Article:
Why Starbucks is Failing in South Africa


Source: Mail & Guardian

Even though western ideologies encourage consumption of American products like Starbucks by South Africans, global products don’t always take full effect in their new host countries because of two reasons: 1) imported products can be expensive for local consumers, and 2) when there is a local product, consumers prefer it over the import. One of the key aspects of globalization is the flow of commodities and cultural products throughout the world. However, “even though globalization is often framed, theorized, and discussed as opening the sharing and exposure of global ideas and images, it is important to note that only a small number of global brands and companies dominate the ownership, control, and circulation of specific cultural products and commodities for the world” (Halualani, 92). One of these global brands is the American coffee company, Starbucks, which first appeared in South Africa in 2016. When Starbucks first opened in South Africa, it was popular because of the association with a new American product and the curiosity of something new. Additionally, Starbucks also holds a reputation of being a luxury brand in the country and must be consumed to occupy a certain privileged social/cultural status. In ‘Cosmopolitan Contamination’, Kwame Appiah argues that multinational companies “encourage consumption not just of films, televisions, and magazines, but of the other non-media products of multinational capitalism” (108). With the creation of global cities and global culture, western ideologies of consumerism and capitalism are spread throughout the globe (Halualani, 193). Thus, the consumption of American products equals sophistication, higher cultural capital and the myth of being cosmopolitan.
However, after a while, Starbucks performed poorly in South Africa because of its high prices. Halualani states that “the circulation of specific global products from [MNCs] is widespread in terms of its popular visibility, while many cannot partake in consuming these items due to the costs that are required” (192). For example, a cappuccino is 15-25 percent more expensive than other chains and a small latte costs 60 percent more than its comparable size at McDonald’s (another American MNC). Therefore, Starbucks in South Africa is aimed at middle-to-upper class consumers, a very small percentage of the South African population. Consequently, it is closing down because South Africans cannot afford its costs and as such turn to more affordable local products to consume. Historically, coffee brands that come into South Africa have failed to expand as there is an increased preference for local products amongst the South African people. James Lapperman, Head of Projects in marketing in Cape Town, shared that, “If Starbucks had come 20 years ago, the result would have been different. However, now there is a ‘so what?’ factor.” Such a claim supports Appiah’s critique on cosmopolitanism, stating that whenever there is a local product, consumers prefer it over the imported ones. Research confirms that people typically prefer products that are close to their own culture and taste and South Africans are no exception. For instance, when it comes to coffee, even though Starbucks was exciting when it was the new kid on the block, consumers soon returned to the local Bean There Coffee Company and Mugg & Bean.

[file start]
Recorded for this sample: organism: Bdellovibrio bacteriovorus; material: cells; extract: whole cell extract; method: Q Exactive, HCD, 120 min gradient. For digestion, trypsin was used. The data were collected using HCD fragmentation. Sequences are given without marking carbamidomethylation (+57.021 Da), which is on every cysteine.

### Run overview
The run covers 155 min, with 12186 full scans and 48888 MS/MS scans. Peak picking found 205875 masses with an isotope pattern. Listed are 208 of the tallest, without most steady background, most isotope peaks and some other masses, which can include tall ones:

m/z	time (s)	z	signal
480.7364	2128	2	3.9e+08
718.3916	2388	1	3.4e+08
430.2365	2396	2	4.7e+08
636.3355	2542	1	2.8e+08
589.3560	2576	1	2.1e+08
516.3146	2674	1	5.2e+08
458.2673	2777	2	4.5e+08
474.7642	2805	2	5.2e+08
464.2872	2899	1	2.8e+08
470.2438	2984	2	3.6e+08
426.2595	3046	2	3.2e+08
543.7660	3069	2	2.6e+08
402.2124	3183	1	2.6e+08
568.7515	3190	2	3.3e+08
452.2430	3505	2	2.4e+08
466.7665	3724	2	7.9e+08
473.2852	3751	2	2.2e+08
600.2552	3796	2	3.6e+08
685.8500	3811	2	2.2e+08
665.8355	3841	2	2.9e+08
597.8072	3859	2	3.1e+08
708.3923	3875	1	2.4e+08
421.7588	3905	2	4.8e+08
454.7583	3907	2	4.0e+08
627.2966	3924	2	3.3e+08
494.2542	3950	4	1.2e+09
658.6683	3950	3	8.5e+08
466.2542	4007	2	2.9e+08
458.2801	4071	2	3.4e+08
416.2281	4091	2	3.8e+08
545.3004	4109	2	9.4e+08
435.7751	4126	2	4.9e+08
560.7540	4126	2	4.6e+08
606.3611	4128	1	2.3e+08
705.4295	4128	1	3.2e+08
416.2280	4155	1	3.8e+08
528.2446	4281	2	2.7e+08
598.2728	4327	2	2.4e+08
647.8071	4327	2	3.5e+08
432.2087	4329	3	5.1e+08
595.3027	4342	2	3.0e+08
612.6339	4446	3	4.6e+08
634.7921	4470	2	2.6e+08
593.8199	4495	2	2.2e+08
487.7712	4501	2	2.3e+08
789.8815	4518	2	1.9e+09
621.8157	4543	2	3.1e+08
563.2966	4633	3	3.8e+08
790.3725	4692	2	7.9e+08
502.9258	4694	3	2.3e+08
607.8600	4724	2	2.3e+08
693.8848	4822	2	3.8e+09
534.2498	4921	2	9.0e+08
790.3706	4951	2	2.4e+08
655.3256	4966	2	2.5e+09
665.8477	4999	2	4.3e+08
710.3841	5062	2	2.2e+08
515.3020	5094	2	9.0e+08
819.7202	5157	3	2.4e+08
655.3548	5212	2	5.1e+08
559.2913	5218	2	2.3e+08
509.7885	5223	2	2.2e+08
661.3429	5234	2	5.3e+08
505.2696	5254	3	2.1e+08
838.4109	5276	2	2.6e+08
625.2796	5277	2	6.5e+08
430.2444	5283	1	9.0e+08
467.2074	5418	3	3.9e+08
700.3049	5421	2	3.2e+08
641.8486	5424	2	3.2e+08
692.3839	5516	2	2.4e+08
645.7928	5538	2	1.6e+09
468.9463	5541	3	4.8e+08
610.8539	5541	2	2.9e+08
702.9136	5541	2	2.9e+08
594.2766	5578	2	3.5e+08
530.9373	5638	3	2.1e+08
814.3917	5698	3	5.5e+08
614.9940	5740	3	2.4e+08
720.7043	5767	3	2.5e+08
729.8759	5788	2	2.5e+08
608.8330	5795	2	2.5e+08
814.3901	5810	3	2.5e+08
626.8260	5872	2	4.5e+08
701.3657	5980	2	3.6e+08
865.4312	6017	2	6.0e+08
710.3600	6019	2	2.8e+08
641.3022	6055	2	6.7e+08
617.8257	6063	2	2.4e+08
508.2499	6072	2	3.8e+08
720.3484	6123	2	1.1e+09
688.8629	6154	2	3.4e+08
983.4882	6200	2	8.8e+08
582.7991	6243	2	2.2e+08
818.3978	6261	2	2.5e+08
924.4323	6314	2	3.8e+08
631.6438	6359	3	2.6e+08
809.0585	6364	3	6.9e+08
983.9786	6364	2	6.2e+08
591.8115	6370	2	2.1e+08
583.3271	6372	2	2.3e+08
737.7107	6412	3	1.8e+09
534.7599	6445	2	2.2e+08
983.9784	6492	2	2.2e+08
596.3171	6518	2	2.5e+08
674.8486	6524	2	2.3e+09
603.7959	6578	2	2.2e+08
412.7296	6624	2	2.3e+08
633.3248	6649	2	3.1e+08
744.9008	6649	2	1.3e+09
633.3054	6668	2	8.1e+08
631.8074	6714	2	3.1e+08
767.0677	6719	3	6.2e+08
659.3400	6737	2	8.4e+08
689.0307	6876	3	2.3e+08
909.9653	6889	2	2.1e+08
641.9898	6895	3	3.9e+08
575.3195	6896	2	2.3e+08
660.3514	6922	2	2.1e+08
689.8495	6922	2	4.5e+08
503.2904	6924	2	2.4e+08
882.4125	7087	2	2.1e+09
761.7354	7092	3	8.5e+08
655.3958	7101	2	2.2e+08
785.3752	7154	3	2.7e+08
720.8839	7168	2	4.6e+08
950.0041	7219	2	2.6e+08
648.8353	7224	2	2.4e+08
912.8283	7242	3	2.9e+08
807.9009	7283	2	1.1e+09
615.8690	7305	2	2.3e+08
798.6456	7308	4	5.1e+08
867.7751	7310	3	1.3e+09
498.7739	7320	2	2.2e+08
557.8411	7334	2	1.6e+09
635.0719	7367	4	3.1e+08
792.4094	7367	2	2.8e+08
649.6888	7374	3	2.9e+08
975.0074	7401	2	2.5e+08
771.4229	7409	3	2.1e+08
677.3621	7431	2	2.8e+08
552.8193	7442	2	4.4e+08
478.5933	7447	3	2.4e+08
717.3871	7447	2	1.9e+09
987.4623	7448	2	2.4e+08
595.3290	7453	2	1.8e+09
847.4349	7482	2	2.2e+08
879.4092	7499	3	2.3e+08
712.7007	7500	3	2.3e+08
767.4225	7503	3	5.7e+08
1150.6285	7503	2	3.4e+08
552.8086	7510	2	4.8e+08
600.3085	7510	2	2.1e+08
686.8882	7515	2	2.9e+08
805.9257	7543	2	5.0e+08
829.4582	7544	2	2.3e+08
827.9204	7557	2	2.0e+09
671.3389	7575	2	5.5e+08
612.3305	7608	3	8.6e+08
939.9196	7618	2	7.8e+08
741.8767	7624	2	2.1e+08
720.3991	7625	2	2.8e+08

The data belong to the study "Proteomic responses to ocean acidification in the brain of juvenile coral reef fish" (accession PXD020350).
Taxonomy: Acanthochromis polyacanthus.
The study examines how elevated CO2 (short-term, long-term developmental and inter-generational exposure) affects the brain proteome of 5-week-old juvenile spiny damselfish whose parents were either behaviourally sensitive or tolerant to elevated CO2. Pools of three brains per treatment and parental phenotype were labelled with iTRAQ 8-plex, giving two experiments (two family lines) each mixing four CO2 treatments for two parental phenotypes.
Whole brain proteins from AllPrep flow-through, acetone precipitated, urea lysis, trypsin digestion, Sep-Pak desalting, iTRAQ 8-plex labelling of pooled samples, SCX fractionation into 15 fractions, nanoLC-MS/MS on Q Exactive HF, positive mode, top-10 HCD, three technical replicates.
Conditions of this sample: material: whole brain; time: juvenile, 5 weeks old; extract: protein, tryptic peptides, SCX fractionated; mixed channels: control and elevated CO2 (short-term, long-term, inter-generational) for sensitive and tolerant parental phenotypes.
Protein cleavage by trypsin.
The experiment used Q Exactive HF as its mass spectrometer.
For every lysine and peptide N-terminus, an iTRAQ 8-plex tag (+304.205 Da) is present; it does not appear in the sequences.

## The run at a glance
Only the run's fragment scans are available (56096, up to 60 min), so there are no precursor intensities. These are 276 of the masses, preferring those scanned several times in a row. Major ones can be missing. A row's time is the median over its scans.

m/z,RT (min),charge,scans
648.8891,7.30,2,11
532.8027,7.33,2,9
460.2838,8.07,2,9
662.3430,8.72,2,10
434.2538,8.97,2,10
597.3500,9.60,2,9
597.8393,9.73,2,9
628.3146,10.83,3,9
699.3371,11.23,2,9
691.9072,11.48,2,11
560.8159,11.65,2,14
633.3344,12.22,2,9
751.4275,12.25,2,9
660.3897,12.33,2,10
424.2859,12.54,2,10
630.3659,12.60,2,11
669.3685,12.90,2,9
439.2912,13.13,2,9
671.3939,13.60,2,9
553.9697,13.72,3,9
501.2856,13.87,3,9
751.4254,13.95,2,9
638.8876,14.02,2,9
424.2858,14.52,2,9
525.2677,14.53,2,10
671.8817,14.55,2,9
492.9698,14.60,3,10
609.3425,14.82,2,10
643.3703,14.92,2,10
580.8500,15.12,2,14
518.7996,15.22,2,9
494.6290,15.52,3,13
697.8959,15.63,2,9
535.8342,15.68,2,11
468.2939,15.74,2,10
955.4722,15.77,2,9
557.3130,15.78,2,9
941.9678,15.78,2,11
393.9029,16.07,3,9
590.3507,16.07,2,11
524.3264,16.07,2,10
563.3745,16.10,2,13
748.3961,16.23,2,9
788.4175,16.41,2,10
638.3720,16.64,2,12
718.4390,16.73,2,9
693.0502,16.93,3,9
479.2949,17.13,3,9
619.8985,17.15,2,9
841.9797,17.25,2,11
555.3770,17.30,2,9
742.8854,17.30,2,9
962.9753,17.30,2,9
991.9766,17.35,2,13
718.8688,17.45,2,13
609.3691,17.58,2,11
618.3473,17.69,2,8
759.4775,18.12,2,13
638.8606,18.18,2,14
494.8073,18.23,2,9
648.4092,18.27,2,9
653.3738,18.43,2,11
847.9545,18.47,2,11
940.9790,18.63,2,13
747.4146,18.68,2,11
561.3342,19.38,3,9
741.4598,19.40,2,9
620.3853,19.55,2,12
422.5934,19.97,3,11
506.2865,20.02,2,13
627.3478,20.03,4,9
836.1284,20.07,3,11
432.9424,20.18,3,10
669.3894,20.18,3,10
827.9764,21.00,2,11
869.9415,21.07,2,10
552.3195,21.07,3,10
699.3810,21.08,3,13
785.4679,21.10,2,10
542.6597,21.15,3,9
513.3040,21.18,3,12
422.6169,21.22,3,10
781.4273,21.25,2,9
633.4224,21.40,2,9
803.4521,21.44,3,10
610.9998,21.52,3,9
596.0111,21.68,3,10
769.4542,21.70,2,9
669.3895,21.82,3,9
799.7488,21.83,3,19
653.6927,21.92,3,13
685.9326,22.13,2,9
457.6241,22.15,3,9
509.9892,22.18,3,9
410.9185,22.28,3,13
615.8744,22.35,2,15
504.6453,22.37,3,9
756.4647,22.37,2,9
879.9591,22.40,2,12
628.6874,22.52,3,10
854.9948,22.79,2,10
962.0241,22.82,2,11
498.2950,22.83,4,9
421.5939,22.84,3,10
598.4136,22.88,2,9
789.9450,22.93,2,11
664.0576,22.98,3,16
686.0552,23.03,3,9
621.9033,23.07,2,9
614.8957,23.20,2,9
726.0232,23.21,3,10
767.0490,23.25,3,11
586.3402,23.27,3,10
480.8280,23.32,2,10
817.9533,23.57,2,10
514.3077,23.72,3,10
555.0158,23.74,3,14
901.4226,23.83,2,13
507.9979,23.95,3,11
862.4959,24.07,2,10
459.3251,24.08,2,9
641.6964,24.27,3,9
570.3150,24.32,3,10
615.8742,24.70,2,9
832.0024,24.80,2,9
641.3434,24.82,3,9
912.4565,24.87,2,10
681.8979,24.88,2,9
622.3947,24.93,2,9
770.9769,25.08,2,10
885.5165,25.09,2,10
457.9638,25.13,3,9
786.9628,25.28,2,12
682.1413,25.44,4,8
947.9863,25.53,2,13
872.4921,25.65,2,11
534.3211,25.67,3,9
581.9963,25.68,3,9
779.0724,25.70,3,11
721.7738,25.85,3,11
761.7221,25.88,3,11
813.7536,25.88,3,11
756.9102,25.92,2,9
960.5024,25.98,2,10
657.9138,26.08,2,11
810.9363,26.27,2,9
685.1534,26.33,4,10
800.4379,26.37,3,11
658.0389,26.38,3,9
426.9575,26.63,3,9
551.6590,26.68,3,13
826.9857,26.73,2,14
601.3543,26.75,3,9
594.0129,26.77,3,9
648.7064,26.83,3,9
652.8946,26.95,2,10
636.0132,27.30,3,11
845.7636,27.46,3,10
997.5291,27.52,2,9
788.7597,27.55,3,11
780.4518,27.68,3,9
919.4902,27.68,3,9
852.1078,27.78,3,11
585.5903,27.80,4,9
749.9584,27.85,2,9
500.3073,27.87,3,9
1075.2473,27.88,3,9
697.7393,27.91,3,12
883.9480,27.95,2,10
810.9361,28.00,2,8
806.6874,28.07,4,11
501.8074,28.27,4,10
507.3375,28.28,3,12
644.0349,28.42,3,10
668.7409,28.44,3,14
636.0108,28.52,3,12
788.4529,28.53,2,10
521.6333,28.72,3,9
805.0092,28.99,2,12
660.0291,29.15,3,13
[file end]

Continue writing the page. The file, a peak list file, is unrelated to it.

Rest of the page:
No comments

Powered by Blogger.